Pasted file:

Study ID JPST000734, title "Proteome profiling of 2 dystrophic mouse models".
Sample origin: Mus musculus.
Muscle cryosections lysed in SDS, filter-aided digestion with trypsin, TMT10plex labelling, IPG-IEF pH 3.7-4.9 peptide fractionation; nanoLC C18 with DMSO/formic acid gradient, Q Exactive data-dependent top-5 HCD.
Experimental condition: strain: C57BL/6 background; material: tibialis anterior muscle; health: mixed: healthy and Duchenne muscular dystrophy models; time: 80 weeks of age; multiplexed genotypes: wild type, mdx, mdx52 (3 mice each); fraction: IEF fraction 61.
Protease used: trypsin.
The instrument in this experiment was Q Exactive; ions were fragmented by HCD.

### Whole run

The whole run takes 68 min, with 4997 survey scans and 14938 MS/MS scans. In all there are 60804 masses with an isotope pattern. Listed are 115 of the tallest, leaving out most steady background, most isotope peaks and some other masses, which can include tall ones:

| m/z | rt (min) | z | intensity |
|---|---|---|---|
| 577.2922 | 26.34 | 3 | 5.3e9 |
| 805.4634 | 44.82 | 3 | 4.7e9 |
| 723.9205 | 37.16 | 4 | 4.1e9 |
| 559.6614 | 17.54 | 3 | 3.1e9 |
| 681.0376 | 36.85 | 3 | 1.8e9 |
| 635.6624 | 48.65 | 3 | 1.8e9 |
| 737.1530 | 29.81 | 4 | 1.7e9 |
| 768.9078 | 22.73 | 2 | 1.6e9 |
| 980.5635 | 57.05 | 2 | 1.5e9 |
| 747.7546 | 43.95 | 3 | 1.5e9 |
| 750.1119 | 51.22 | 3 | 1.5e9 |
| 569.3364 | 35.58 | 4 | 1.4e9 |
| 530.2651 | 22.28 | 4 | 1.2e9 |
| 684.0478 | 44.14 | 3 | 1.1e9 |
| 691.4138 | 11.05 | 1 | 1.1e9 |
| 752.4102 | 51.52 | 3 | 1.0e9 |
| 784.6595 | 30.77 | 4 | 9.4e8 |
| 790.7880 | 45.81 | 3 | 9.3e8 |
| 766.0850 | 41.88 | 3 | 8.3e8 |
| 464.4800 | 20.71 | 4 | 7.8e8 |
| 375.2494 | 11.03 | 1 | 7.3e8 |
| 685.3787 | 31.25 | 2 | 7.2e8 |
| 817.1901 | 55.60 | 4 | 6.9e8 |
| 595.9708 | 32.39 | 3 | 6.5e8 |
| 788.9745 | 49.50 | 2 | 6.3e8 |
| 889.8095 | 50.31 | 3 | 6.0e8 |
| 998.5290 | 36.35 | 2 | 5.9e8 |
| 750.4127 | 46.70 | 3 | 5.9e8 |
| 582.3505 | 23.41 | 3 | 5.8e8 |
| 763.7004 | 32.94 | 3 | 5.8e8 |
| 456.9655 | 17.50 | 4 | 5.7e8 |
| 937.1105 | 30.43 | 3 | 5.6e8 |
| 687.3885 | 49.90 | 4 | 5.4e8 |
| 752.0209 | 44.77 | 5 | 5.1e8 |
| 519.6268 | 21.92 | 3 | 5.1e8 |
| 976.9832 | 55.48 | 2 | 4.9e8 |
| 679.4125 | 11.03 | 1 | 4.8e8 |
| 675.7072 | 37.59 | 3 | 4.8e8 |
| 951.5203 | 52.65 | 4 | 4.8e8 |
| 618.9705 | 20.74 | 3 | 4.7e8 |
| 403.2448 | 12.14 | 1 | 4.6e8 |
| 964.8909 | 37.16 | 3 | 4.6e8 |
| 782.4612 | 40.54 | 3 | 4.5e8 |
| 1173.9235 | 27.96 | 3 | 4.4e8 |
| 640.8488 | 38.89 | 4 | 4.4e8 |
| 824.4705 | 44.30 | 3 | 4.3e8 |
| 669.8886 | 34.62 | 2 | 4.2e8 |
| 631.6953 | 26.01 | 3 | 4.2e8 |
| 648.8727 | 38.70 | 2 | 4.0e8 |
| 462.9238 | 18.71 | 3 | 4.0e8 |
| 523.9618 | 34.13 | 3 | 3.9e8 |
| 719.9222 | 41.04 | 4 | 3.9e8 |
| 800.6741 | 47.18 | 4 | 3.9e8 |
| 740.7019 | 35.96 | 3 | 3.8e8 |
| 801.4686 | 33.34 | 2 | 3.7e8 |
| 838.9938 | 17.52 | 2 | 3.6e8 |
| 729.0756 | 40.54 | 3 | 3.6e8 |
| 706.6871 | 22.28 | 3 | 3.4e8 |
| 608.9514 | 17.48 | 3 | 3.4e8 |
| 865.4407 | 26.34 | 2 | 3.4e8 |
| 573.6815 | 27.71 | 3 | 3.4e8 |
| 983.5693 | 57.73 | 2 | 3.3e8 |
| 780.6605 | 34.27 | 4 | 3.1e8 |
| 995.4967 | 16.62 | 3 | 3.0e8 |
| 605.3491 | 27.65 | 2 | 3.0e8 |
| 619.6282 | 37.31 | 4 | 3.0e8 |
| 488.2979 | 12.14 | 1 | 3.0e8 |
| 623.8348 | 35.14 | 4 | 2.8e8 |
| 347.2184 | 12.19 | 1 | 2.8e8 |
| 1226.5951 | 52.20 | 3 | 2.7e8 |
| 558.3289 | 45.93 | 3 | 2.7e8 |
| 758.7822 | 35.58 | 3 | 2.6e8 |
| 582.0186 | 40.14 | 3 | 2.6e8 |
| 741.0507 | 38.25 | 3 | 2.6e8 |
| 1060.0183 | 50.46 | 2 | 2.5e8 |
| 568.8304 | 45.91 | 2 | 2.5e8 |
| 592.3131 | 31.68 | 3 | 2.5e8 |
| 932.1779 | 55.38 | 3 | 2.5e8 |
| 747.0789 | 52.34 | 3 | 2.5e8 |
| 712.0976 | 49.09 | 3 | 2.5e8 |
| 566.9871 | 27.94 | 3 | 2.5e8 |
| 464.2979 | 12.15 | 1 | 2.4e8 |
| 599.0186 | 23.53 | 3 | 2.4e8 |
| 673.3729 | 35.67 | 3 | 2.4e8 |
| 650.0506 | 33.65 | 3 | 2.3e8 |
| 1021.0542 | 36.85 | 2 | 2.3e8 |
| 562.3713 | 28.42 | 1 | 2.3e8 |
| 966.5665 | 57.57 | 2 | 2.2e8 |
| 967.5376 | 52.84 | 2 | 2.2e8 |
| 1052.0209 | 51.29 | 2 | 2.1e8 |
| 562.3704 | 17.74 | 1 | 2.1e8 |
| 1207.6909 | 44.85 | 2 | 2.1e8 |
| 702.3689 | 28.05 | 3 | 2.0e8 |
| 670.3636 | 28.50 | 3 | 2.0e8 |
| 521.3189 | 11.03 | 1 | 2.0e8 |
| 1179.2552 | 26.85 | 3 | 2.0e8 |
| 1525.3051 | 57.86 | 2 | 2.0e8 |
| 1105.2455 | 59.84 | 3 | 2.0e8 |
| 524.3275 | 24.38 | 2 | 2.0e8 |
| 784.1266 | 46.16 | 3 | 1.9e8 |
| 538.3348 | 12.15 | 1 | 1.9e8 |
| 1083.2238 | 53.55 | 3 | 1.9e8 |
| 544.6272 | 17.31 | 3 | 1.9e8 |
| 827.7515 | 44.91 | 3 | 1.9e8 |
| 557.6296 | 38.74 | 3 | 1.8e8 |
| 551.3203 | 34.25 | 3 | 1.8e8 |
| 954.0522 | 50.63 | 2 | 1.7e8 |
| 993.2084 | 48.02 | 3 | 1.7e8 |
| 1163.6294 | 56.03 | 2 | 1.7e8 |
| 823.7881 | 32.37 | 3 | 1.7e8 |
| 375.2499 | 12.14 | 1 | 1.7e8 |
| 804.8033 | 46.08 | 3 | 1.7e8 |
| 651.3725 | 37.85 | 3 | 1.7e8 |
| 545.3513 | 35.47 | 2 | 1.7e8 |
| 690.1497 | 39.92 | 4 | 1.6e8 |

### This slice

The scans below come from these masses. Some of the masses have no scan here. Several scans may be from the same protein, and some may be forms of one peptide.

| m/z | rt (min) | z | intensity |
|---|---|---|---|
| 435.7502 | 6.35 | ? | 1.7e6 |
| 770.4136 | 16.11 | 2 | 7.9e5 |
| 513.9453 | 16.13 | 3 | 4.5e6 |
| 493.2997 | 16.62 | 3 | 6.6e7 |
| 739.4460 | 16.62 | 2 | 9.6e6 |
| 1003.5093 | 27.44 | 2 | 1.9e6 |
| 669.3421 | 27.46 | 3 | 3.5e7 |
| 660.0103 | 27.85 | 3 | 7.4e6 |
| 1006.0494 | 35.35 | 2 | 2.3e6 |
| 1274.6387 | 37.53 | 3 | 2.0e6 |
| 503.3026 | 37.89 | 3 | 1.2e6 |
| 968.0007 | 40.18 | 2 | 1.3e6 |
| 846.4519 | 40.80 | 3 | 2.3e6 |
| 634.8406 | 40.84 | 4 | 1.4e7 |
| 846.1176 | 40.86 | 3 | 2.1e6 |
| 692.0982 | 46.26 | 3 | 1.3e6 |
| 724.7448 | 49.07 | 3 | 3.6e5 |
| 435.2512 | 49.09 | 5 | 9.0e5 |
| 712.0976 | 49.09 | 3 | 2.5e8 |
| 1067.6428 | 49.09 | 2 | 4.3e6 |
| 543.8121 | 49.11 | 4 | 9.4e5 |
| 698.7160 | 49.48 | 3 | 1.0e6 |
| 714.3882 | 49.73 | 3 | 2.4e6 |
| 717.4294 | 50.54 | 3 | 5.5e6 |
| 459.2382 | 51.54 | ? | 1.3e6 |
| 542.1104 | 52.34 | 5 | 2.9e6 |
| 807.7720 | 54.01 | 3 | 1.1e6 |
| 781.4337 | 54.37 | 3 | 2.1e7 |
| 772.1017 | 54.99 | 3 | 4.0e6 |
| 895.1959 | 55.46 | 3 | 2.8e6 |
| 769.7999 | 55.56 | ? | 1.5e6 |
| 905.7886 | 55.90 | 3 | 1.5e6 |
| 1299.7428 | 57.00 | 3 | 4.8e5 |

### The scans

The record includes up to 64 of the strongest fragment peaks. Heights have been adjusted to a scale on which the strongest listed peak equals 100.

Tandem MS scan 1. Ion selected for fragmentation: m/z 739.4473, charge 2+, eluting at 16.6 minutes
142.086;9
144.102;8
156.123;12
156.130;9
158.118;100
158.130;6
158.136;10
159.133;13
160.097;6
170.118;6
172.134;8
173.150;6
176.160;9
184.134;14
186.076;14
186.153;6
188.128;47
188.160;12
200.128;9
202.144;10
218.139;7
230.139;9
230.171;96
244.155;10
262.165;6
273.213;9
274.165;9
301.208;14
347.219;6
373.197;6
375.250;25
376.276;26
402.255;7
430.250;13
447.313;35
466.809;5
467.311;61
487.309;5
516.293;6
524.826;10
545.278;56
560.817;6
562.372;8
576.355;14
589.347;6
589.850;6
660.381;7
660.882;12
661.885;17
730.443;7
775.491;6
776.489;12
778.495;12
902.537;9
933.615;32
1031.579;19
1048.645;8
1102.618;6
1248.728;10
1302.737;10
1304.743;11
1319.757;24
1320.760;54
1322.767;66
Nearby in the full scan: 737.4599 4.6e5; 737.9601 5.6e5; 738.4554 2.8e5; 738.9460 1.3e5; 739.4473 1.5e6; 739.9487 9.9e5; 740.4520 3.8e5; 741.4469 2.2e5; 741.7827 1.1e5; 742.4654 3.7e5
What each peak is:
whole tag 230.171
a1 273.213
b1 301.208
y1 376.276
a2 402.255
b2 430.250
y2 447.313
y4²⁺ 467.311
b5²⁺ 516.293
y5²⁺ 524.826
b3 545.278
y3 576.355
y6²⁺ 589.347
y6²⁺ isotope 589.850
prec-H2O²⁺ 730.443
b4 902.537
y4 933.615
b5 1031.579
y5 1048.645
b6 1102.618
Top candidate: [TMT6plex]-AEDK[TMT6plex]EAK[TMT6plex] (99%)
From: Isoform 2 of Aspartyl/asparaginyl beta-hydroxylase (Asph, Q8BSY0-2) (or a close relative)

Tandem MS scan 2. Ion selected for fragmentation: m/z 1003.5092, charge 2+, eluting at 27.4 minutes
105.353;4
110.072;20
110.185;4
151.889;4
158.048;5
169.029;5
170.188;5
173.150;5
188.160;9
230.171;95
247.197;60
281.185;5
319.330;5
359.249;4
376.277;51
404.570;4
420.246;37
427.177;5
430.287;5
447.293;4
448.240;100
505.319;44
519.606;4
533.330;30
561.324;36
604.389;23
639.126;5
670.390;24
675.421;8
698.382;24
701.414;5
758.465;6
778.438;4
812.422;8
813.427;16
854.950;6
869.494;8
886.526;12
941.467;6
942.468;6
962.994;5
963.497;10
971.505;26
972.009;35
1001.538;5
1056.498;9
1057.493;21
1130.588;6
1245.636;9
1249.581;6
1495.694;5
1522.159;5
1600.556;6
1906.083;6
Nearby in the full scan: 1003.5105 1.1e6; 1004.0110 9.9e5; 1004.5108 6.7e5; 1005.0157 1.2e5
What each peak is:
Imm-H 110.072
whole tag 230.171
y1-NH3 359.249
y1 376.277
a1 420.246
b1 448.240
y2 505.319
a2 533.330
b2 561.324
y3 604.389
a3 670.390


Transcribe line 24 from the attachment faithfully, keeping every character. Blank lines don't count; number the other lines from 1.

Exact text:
| 684.0478 | 44.14 | 3 | 1.1e9 |